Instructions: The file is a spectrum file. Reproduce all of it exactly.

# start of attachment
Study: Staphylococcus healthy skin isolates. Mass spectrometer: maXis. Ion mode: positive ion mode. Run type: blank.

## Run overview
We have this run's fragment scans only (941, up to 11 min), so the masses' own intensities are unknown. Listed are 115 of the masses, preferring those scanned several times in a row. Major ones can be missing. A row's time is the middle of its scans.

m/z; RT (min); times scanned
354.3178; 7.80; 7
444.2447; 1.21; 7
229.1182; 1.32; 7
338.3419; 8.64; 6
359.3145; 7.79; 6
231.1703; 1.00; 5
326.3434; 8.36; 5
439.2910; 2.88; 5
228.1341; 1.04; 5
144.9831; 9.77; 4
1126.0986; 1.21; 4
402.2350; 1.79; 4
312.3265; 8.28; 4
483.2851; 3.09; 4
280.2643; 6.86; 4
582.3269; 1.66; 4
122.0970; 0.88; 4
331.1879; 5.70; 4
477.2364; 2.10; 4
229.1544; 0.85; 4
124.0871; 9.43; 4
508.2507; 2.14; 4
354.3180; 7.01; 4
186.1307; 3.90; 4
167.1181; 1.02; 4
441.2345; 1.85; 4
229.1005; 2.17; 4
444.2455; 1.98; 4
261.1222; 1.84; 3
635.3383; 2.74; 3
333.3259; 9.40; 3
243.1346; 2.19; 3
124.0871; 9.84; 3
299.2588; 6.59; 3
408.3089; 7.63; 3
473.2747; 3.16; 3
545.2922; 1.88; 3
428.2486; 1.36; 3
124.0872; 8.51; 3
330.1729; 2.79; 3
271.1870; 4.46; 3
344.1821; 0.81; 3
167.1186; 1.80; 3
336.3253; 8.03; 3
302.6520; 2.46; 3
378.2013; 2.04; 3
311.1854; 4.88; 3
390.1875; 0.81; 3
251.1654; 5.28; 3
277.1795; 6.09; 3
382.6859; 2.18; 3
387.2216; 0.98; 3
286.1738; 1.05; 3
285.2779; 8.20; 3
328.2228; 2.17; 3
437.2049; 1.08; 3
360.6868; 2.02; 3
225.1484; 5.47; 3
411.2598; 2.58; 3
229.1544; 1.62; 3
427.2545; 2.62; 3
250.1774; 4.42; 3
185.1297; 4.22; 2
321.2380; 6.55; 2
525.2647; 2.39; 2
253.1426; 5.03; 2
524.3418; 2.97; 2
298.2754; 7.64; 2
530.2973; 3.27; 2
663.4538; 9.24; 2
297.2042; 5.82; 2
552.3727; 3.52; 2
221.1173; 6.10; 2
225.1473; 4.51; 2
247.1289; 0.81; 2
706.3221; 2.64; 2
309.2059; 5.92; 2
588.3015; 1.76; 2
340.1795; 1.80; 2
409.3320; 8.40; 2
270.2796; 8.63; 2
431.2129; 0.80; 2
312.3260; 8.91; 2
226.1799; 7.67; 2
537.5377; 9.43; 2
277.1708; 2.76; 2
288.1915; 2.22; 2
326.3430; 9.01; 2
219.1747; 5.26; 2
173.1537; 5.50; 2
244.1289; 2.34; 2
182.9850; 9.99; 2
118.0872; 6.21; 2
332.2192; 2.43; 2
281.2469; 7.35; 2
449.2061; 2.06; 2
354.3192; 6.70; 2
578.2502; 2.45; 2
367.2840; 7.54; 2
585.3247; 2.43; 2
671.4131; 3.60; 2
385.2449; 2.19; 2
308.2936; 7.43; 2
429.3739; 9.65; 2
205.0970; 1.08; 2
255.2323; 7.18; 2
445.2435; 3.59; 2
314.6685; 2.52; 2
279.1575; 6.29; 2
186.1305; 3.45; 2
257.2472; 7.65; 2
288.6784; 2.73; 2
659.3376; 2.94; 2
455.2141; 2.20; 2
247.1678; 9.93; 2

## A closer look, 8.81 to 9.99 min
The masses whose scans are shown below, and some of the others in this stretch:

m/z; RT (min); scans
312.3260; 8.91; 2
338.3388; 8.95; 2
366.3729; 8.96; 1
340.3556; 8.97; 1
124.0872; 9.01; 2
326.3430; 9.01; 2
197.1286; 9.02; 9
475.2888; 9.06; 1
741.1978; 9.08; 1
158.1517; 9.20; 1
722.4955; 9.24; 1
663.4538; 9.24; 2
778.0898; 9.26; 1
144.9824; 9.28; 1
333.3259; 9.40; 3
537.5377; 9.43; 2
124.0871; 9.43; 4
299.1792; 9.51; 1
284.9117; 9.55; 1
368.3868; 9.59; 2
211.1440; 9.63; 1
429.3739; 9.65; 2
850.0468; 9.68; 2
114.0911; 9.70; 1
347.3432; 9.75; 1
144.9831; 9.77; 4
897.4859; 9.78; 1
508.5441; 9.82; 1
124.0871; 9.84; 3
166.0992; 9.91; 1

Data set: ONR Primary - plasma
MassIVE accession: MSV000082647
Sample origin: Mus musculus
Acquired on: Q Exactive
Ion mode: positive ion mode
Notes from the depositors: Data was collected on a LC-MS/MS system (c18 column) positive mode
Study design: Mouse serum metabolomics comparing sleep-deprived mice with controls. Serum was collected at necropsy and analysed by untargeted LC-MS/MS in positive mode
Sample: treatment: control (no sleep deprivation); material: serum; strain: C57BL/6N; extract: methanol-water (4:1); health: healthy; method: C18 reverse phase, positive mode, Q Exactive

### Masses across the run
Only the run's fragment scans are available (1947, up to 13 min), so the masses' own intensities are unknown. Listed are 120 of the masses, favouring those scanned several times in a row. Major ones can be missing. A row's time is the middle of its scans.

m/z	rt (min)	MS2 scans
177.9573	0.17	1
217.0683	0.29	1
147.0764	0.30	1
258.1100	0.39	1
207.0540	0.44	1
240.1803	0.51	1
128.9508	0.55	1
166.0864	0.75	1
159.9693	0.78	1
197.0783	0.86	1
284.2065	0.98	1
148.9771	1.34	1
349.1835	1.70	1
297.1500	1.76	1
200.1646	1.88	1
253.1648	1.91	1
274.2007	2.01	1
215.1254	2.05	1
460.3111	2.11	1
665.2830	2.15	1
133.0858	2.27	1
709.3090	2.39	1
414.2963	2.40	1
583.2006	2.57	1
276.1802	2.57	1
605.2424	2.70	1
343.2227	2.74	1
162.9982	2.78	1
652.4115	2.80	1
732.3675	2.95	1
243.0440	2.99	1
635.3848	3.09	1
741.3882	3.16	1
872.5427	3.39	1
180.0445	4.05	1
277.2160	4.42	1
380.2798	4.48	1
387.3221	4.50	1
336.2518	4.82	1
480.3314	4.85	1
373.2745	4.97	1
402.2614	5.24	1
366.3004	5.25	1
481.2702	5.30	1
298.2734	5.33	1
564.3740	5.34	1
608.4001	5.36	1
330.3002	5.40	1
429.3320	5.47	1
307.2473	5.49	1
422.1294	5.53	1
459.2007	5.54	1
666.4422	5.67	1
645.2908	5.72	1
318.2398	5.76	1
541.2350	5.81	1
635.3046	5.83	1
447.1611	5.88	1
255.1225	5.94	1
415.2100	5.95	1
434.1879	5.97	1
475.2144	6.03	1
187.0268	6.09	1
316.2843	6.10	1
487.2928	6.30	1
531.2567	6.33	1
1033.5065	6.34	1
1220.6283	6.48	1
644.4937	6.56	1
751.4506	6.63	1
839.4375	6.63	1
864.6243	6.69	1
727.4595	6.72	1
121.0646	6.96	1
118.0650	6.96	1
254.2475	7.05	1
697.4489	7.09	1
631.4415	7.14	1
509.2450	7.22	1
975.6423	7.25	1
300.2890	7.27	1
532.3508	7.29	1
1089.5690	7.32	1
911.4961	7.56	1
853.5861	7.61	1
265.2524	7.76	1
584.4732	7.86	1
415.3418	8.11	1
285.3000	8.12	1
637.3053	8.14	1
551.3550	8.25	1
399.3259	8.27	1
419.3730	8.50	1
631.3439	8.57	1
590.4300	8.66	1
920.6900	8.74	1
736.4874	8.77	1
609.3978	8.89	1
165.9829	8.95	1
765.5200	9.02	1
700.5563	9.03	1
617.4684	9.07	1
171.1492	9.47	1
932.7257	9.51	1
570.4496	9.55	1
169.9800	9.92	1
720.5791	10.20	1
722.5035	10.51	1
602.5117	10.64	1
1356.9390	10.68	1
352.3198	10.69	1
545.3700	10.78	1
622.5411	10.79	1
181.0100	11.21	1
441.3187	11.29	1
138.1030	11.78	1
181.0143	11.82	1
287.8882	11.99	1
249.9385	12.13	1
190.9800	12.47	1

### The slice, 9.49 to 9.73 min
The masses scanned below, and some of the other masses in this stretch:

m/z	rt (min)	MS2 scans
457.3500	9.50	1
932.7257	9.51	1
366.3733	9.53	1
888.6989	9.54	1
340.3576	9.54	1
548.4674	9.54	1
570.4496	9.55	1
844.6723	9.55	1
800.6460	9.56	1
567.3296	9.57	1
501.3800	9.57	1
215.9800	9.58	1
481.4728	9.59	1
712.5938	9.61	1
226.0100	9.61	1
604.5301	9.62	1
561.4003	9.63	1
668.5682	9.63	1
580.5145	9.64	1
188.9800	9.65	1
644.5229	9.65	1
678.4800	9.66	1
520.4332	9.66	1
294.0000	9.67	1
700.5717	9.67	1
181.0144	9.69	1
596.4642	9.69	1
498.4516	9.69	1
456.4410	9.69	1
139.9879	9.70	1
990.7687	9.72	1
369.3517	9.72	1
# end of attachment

Study: Staphylococcus healthy skin isolates. Mass spectrometer: maXis. Ion mode: positive ion mode. Run type: blank.

## Run overview
We have this run's fragment scans only (941, up to 11 min), so the masses' own intensities are unknown. Listed are 115 of the masses, preferring those scanned several times in a row. Major ones can be missing. A row's time is the middle of its scans.

m/z; RT (min); times scanned
354.3178; 7.80; 7
444.2447; 1.21; 7
229.1182; 1.32; 7
338.3419; 8.64; 6
359.3145; 7.79; 6
231.1703; 1.00; 5
326.3434; 8.36; 5
439.2910; 2.88; 5
228.1341; 1.04; 5
144.9831; 9.77; 4
1126.0986; 1.21; 4
402.2350; 1.79; 4
312.3265; 8.28; 4
483.2851; 3.09; 4
280.2643; 6.86; 4
582.3269; 1.66; 4
122.0970; 0.88; 4
331.1879; 5.70; 4
477.2364; 2.10; 4
229.1544; 0.85; 4
124.0871; 9.43; 4
508.2507; 2.14; 4
354.3180; 7.01; 4
186.1307; 3.90; 4
167.1181; 1.02; 4
441.2345; 1.85; 4
229.1005; 2.17; 4
444.2455; 1.98; 4
261.1222; 1.84; 3
635.3383; 2.74; 3
333.3259; 9.40; 3
243.1346; 2.19; 3
124.0871; 9.84; 3
299.2588; 6.59; 3
408.3089; 7.63; 3
473.2747; 3.16; 3
545.2922; 1.88; 3
428.2486; 1.36; 3
124.0872; 8.51; 3
330.1729; 2.79; 3
271.1870; 4.46; 3
344.1821; 0.81; 3
167.1186; 1.80; 3
336.3253; 8.03; 3
302.6520; 2.46; 3
378.2013; 2.04; 3
311.1854; 4.88; 3
390.1875; 0.81; 3
251.1654; 5.28; 3
277.1795; 6.09; 3
382.6859; 2.18; 3
387.2216; 0.98; 3
286.1738; 1.05; 3
285.2779; 8.20; 3
328.2228; 2.17; 3
437.2049; 1.08; 3
360.6868; 2.02; 3
225.1484; 5.47; 3
411.2598; 2.58; 3
229.1544; 1.62; 3
427.2545; 2.62; 3
250.1774; 4.42; 3
185.1297; 4.22; 2
321.2380; 6.55; 2
525.2647; 2.39; 2
253.1426; 5.03; 2
524.3418; 2.97; 2
298.2754; 7.64; 2
530.2973; 3.27; 2
663.4538; 9.24; 2
297.2042; 5.82; 2
552.3727; 3.52; 2
221.1173; 6.10; 2
225.1473; 4.51; 2
247.1289; 0.81; 2
706.3221; 2.64; 2
309.2059; 5.92; 2
588.3015; 1.76; 2
340.1795; 1.80; 2
409.3320; 8.40; 2
270.2796; 8.63; 2
431.2129; 0.80; 2
312.3260; 8.91; 2
226.1799; 7.67; 2
537.5377; 9.43; 2
277.1708; 2.76; 2
288.1915; 2.22; 2
326.3430; 9.01; 2
219.1747; 5.26; 2
173.1537; 5.50; 2
244.1289; 2.34; 2
182.9850; 9.99; 2
118.0872; 6.21; 2
332.2192; 2.43; 2
281.2469; 7.35; 2
449.2061; 2.06; 2
354.3192; 6.70; 2
578.2502; 2.45; 2
367.2840; 7.54; 2
585.3247; 2.43; 2
671.4131; 3.60; 2
385.2449; 2.19; 2
308.2936; 7.43; 2
429.3739; 9.65; 2
205.0970; 1.08; 2
255.2323; 7.18; 2
445.2435; 3.59; 2
314.6685; 2.52; 2
279.1575; 6.29; 2
186.1305; 3.45; 2
257.2472; 7.65; 2
288.6784; 2.73; 2
659.3376; 2.94; 2
455.2141; 2.20; 2
247.1678; 9.93; 2

## A closer look, 8.81 to 9.99 min
The masses whose scans are shown below, and some of the others in this stretch:

m/z; RT (min); scans
312.3260; 8.91; 2
338.3388; 8.95; 2
366.3729; 8.96; 1
340.3556; 8.97; 1
124.0872; 9.01; 2
326.3430; 9.01; 2
197.1286; 9.02; 9
475.2888; 9.06; 1
741.1978; 9.08; 1
158.1517; 9.20; 1
722.4955; 9.24; 1
663.4538; 9.24; 2
778.0898; 9.26; 1
144.9824; 9.28; 1
333.3259; 9.40; 3
537.5377; 9.43; 2
124.0871; 9.43; 4
299.1792; 9.51; 1
284.9117; 9.55; 1
368.3868; 9.59; 2
211.1440; 9.63; 1
429.3739; 9.65; 2
850.0468; 9.68; 2
114.0911; 9.70; 1
347.3432; 9.75; 1
144.9831; 9.77; 4
897.4859; 9.78; 1
508.5441; 9.82; 1
124.0871; 9.84; 3
166.0992; 9.91; 1

Data set: ONR Primary - plasma
MassIVE accession: MSV000082647
Sample origin: Mus musculus
Acquired on: Q Exactive
Ion mode: positive ion mode
Notes from the depositors: Data was collected on a LC-MS/MS system (c18 column) positive mode
Study design: Mouse serum metabolomics comparing sleep-deprived mice with controls. Serum was collected at necropsy and analysed by untargeted LC-MS/MS in positive mode
Sample: treatment: control (no sleep deprivation); material: serum; strain: C57BL/6N; extract: methanol-water (4:1); health: healthy; method: C18 reverse phase, positive mode, Q Exactive

### Masses across the run
Only the run's fragment scans are available (1947, up to 13 min), so the masses' own intensities are unknown. Listed are 120 of the masses, favouring those scanned several times in a row. Major ones can be missing. A row's time is the middle of its scans.

m/z	rt (min)	MS2 scans
177.9573	0.17	1
217.0683	0.29	1
147.0764	0.30	1
258.1100	0.39	1
207.0540	0.44	1
240.1803	0.51	1
128.9508	0.55	1
166.0864	0.75	1
159.9693	0.78	1
197.0783	0.86	1
284.2065	0.98	1
148.9771	1.34	1
349.1835	1.70	1
297.1500	1.76	1
200.1646	1.88	1
253.1648	1.91	1
274.2007	2.01	1
215.1254	2.05	1
460.3111	2.11	1
665.2830	2.15	1
133.0858	2.27	1
709.3090	2.39	1
414.2963	2.40	1
583.2006	2.57	1
276.1802	2.57	1
605.2424	2.70	1
343.2227	2.74	1
162.9982	2.78	1
652.4115	2.80	1
732.3675	2.95	1
243.0440	2.99	1
635.3848	3.09	1
741.3882	3.16	1
872.5427	3.39	1
180.0445	4.05	1
277.2160	4.42	1
380.2798	4.48	1
387.3221	4.50	1
336.2518	4.82	1
480.3314	4.85	1
373.2745	4.97	1
402.2614	5.24	1
366.3004	5.25	1
481.2702	5.30	1
298.2734	5.33	1
564.3740	5.34	1
608.4001	5.36	1
330.3002	5.40	1
429.3320	5.47	1
307.2473	5.49	1
422.1294	5.53	1
459.2007	5.54	1
666.4422	5.67	1
645.2908	5.72	1
318.2398	5.76	1
541.2350	5.81	1
635.3046	5.83	1
447.1611	5.88	1
255.1225	5.94	1
415.2100	5.95	1
434.1879	5.97	1
475.2144	6.03	1
187.0268	6.09	1
316.2843	6.10	1
487.2928	6.30	1
531.2567	6.33	1
1033.5065	6.34	1
1220.6283	6.48	1
644.4937	6.56	1
751.4506	6.63	1
839.4375	6.63	1
864.6243	6.69	1
727.4595	6.72	1
121.0646	6.96	1
118.0650	6.96	1
254.2475	7.05	1
697.4489	7.09	1
631.4415	7.14	1
509.2450	7.22	1
975.6423	7.25	1
300.2890	7.27	1
532.3508	7.29	1
1089.5690	7.32	1
911.4961	7.56	1
853.5861	7.61	1
265.2524	7.76	1
584.4732	7.86	1
415.3418	8.11	1
285.3000	8.12	1
637.3053	8.14	1
551.3550	8.25	1
399.3259	8.27	1
419.3730	8.50	1
631.3439	8.57	1
590.4300	8.66	1
920.6900	8.74	1
736.4874	8.77	1
609.3978	8.89	1
165.9829	8.95	1
765.5200	9.02	1
700.5563	9.03	1
617.4684	9.07	1
171.1492	9.47	1
932.7257	9.51	1
570.4496	9.55	1
169.9800	9.92	1
720.5791	10.20	1
722.5035	10.51	1
602.5117	10.64	1
1356.9390	10.68	1
352.3198	10.69	1
545.3700	10.78	1
622.5411	10.79	1
181.0100	11.21	1
441.3187	11.29	1
138.1030	11.78	1
181.0143	11.82	1
287.8882	11.99	1
249.9385	12.13	1
190.9800	12.47	1

### The slice, 9.49 to 9.73 min
The masses scanned below, and some of the other masses in this stretch:

m/z	rt (min)	MS2 scans
457.3500	9.50	1
932.7257	9.51	1
366.3733	9.53	1
888.6989	9.54	1
340.3576	9.54	1
548.4674	9.54	1
570.4496	9.55	1
844.6723	9.55	1
800.6460	9.56	1
567.3296	9.57	1
501.3800	9.57	1
215.9800	9.58	1
481.4728	9.59	1
712.5938	9.61	1
226.0100	9.61	1
604.5301	9.62	1
561.4003	9.63	1
668.5682	9.63	1
580.5145	9.64	1
188.9800	9.65	1
644.5229	9.65	1
678.4800	9.66	1
520.4332	9.66	1
294.0000	9.67	1
700.5717	9.67	1
181.0144	9.69	1
596.4642	9.69	1
498.4516	9.69	1
456.4410	9.69	1
139.9879	9.70	1
990.7687	9.72	1
369.3517	9.72	1